Along with the younger waiters, Tinga had two veteran male waiters, in their 30s. They had been there since its inception, and had served me and my friends many times. Because of teenage social awkwardness, we had never asked their names, and thusly referred to them as “the guys.” This was a nickname given out of affection, but again, the image of well-off white teenage boys not bothering to learn the names of older men of color who are serving them is a troubling one. As an employee, of course, I was able to befriend them, learn more about them, and of course finally learn their names: Karim and Raydi. The next time I saw one of my old high school friends, I excitedly told him I knew the names of “the guys,” presuming he would like to learn them too. However, he exclaimed, “No!” and told me he preferred to keep knowing them as “the guys.” Depriving these hardworking people of a name, and keeping them in mind as “the guy” or “the waiter,” robs them of any identity more than just a waiter. This attitude is widespread throughout Millburn, the disinterest in learning that service people are actual human beings with actual identities and life stories. It’s an atmosphere that keeps relationships from forming amongst neighbors, a town from becoming a community.

My most Republican friend from high school scoffs at the claim that service jobs build character. This claim, often made by parents who want their spoiled children to be taken down a notch, is in my experience wholly true, as I can claim it has widened my social awareness of the place where I grew up, as well as of the people who lived vastly different lives from me less than ten miles away. Recognizing the effect my time at Tinga had on me did not happen overnight; the years following were filled with self-reflection, and I realized much later all that I had learned and witnessed. I consider myself fortunate to have worked at Tinga Taqueria for that year. Working there made me deeply reexamine my upbringing in Millburn, and has colored my politics as well as my social interactions. Unfortunately, Tinga closed in the spring of 2019. Honestly, the food was never that great, so I was actually surprised it lasted that long. Working there was not a choice I made deliberately, but I think it worked out well.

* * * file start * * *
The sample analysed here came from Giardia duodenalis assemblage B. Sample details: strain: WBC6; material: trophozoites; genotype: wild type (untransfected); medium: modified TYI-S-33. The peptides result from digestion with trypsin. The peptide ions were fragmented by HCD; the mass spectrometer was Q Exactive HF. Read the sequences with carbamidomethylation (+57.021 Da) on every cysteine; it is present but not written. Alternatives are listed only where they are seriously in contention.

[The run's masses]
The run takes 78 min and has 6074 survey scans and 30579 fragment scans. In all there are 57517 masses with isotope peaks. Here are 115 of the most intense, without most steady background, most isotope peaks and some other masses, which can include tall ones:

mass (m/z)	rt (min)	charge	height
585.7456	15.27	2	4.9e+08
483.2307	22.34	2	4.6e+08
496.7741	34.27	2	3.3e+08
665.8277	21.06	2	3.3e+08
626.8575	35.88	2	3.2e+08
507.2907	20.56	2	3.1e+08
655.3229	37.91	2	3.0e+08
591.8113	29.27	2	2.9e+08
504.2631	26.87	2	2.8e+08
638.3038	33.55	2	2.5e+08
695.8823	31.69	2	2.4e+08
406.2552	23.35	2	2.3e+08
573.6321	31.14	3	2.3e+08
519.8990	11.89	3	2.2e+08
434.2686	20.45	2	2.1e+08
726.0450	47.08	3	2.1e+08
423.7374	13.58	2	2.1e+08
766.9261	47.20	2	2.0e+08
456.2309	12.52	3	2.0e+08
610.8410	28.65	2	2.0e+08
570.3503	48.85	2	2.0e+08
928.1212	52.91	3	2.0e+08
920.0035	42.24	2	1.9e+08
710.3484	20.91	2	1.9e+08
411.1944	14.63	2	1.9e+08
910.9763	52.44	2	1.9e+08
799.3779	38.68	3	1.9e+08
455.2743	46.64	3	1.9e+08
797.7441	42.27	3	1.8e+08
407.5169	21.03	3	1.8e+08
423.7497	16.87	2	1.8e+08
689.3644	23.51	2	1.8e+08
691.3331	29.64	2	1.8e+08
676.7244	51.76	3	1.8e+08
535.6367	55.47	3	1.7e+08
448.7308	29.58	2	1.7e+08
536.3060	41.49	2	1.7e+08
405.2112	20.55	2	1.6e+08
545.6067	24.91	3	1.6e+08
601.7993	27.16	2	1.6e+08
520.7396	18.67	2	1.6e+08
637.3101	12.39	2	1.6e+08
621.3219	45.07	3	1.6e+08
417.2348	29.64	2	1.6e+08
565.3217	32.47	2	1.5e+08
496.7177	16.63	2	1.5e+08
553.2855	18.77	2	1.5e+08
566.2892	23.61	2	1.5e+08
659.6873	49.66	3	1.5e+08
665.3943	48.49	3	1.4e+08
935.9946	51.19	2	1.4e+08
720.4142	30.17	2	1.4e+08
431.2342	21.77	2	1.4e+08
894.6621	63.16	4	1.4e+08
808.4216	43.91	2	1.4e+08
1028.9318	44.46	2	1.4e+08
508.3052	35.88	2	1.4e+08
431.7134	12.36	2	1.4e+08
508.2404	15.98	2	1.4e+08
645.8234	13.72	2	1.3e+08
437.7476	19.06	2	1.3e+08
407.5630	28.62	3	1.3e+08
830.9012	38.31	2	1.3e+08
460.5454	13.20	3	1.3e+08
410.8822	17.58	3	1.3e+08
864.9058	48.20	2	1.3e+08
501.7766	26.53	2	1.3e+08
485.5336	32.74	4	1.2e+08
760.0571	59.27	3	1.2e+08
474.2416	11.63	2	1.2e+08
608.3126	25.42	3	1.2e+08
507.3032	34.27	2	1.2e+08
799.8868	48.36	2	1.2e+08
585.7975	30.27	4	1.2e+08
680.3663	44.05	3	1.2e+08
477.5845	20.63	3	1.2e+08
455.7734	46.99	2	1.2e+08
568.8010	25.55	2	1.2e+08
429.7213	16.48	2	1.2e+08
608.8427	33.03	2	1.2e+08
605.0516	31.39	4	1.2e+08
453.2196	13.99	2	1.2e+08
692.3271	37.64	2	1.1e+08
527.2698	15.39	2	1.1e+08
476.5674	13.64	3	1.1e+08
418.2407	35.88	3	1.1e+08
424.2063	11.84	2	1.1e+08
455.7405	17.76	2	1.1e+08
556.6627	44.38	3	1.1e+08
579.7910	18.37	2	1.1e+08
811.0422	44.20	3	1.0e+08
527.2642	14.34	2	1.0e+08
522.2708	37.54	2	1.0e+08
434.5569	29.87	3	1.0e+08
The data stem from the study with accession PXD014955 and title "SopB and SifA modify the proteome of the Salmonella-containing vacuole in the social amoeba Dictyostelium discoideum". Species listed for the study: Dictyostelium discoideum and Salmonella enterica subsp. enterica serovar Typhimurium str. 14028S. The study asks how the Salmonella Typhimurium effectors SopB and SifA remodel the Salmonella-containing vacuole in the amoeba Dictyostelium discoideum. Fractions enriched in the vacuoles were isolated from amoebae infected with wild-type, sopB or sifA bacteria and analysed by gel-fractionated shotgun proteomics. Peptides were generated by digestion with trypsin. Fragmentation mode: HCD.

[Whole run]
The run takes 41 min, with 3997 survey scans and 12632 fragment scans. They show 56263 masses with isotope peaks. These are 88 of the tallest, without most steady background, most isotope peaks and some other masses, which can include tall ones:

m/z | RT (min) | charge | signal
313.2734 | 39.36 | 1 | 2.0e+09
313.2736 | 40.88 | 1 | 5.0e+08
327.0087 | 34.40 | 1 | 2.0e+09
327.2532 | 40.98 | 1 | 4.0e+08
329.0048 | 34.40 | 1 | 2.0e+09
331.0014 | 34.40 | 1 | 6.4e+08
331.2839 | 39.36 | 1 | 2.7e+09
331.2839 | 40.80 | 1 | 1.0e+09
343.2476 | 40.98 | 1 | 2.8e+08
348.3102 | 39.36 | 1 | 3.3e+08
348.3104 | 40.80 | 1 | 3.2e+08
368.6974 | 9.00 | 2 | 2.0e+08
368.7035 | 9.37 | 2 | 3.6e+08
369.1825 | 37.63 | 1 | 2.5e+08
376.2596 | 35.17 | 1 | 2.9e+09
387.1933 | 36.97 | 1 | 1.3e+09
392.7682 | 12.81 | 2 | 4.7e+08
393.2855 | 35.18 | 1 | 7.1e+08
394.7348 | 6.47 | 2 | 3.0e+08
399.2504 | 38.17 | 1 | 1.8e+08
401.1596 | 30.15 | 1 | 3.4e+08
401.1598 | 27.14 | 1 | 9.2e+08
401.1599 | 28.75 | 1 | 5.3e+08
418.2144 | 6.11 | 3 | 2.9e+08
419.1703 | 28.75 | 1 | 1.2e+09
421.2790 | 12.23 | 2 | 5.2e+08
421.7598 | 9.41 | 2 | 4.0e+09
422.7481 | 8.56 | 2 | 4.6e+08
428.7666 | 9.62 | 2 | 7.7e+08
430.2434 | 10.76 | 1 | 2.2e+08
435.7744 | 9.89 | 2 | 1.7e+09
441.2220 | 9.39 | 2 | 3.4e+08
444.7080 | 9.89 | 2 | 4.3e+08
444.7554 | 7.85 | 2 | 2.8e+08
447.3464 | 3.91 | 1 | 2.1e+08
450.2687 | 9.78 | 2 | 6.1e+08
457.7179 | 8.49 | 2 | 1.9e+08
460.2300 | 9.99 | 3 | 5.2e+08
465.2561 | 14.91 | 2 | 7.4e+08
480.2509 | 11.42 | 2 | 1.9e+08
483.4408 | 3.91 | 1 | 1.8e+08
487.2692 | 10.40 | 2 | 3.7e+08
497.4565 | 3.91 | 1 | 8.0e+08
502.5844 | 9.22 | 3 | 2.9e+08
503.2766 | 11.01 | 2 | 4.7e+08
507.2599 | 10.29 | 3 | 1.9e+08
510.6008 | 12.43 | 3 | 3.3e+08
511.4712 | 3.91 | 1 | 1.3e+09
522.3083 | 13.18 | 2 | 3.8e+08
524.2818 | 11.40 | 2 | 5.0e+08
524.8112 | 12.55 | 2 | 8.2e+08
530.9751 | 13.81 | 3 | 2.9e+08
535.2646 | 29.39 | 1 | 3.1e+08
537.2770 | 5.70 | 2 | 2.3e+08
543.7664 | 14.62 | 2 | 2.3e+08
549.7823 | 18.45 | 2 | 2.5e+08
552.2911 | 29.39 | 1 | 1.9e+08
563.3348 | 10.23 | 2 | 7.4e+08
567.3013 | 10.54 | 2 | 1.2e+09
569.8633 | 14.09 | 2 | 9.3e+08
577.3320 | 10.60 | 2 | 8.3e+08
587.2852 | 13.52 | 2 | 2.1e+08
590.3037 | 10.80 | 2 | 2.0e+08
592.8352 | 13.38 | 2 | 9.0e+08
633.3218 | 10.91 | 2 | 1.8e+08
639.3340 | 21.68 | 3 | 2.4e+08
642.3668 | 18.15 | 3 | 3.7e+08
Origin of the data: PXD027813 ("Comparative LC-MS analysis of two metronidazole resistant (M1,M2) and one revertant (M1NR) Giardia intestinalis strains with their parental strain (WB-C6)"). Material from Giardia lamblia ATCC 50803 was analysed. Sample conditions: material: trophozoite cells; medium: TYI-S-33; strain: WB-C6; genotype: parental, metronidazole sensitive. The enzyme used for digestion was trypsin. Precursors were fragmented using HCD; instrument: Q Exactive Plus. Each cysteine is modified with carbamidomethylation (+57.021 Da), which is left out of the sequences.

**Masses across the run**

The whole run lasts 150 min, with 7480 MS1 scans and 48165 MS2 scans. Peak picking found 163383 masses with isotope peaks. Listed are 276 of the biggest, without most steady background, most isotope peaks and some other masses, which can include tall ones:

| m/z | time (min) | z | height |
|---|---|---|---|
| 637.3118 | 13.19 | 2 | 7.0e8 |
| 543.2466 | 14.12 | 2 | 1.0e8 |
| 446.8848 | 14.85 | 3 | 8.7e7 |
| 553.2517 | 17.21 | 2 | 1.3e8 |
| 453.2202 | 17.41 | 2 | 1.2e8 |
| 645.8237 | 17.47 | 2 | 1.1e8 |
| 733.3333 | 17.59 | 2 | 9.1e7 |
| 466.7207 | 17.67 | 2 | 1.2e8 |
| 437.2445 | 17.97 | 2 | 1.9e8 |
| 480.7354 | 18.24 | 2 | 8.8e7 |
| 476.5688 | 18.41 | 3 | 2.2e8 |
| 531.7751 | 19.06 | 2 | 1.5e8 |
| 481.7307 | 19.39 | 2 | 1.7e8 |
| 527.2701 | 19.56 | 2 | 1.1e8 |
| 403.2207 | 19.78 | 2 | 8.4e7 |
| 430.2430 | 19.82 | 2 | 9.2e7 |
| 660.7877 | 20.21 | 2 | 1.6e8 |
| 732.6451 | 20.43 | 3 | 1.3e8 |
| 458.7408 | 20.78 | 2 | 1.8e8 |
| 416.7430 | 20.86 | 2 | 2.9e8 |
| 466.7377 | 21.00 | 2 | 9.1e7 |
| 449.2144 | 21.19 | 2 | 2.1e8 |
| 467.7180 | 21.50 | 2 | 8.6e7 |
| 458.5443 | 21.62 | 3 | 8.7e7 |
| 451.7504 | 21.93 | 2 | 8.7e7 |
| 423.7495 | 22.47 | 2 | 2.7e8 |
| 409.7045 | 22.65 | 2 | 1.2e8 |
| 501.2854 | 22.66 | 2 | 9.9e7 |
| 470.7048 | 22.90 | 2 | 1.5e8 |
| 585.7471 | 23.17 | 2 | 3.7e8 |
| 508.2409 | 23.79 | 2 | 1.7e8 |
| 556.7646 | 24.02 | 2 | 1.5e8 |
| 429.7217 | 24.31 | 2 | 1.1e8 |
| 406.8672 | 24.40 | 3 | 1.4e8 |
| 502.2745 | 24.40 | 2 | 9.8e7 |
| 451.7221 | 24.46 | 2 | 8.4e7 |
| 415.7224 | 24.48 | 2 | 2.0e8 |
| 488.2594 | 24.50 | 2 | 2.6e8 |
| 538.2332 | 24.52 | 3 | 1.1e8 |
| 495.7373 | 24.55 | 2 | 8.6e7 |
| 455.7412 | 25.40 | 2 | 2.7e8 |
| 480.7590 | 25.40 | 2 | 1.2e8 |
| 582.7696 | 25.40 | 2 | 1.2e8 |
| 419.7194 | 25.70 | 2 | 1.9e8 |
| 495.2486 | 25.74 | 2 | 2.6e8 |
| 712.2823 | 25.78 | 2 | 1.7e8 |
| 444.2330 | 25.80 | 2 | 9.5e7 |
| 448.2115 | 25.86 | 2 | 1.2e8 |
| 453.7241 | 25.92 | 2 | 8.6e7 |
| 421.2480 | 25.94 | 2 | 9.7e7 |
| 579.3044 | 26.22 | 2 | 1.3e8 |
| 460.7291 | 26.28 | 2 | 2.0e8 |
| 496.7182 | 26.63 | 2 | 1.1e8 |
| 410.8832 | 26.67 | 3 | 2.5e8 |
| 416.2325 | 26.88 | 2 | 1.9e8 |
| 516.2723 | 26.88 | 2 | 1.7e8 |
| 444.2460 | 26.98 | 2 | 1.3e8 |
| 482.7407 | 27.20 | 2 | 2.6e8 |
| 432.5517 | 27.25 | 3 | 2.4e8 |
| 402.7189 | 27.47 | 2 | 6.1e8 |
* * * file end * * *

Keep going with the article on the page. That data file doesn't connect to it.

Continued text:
* This decision, while not exactly relevant to this story, was to quit (a different) job years later and move to Spain to teach English. My friend Lisa had done this and gave me the idea. Traveling, of course, is a great way to see the world and expand your worldview, which I first did here at Tinga.

References

[1] - Profile of General Population and Housing Characteristics: 2010 for Millburn township, Essex County, New Jersey. United States Census Bureau. Via wikipedia.org. https://factfinder.census.gov/faces/tableservices/jsf/pages/productview.xhtml?src=bkmk.
[2] - “See if your school made the list of the top high schools in New Jersey.” Hannan Adely, Northjersey.com. May 1, 2019. https://www.northjersey.com/story/news/new-jersey/2019/05/01/best-high-schools-in-nj-top-100-list-for-2019-bergen-academies/3633021002/.
[3] - “Top Schools Alphabetical List 2014.” New Jersey Monthly. September 2, 2014. https://njmonthly.com/articles/towns-schools/top-schools-alphabetical-list/.
[4] - “America’s Top High Schools 2015.” Newsweek. August 9, 2015. .
[5] - “The wealthiest towns in N.J., ranked.” Disha Raychaudhuri, NJ.com. June 7, 2019. https://www.nj.com/data/2019/06/the-wealthiest-towns-in-nj-ranked.html.
[6] - Cunningham, John T. (1989). Newark. New Jersey Historical Society. ISBN 0-911020-18-7. Via wikipedia.org.
[7] - A history of the city of Newark, New Jersey: Embracing practically two and a half centuries, 1666-1913. Published by the Lewis Historical Publishing Co., New York NY, 1913. https://archive.org/stream/historyofcityofn02urqu/historyofcityofn02urqu_djvu.txt.
[8] - “Report: Newarkers Among New Jersey's Poorest.” Joshua Wilwhol, Patch Newark. https://patch.com/new-jersey/newarknj/report-newarkers-among-new-jerseys-poorest.
[9] - Fifteenth Census of the United States: 1930 – Population Volume I, United States Census Bureau, p. 711. Via wikipedia.org. https://books.google.com/books?id=kifRAAAAMAAJ&pg=PA711#v=onepage&q&f=false.
[10] - Census Estimates for New Jersey April 1, 2010 to July 1, 2018, United States Census Bureau. Via wikipedia.org. http://www2.census.gov/programs-surveys/popest/datasets/2010-2018/cities/totals/sub-est2018_34.csv.
[11] - Gibson, Campbell, and Kay Jung. "Historical Census Statistics On Population Totals By Race, 1790 to 1990, and By Hispanic Origin, 1970 to 1990, For Large Cities And Other Urban Places In The United States" Archived August 6, 2012, at WebCite United States Census Bureau, February 2005. Via wikipedia.org. https://www.census.gov/population/www/documentation/twps0076/twps0076.html.
[12] - Profile of General Population and Housing Characteristics: 2010 for Newark city, Essex County, New Jersey, United States Census Bureau. Via wikipedia.org. https://factfinder.census.gov/faces/tableservices/jsf/pages/productview.xhtml?src=bkmk.
[13] - “N.J. town considers secession over taxes.” Matthew Purdy, The Baltimore Sun. December 8, 2002. https://www.baltimoresun.com/news/bs-xpm-2002-12-08-0212080323-story.html.
[14] - “Mapping Inequality: Redlining in New Deal America.” American Panorama: An Atlas of United States History. Digital Scholarship Lab, University of Richmond. https://dsl.richmond.edu/panorama/redlining/.




Interpretation: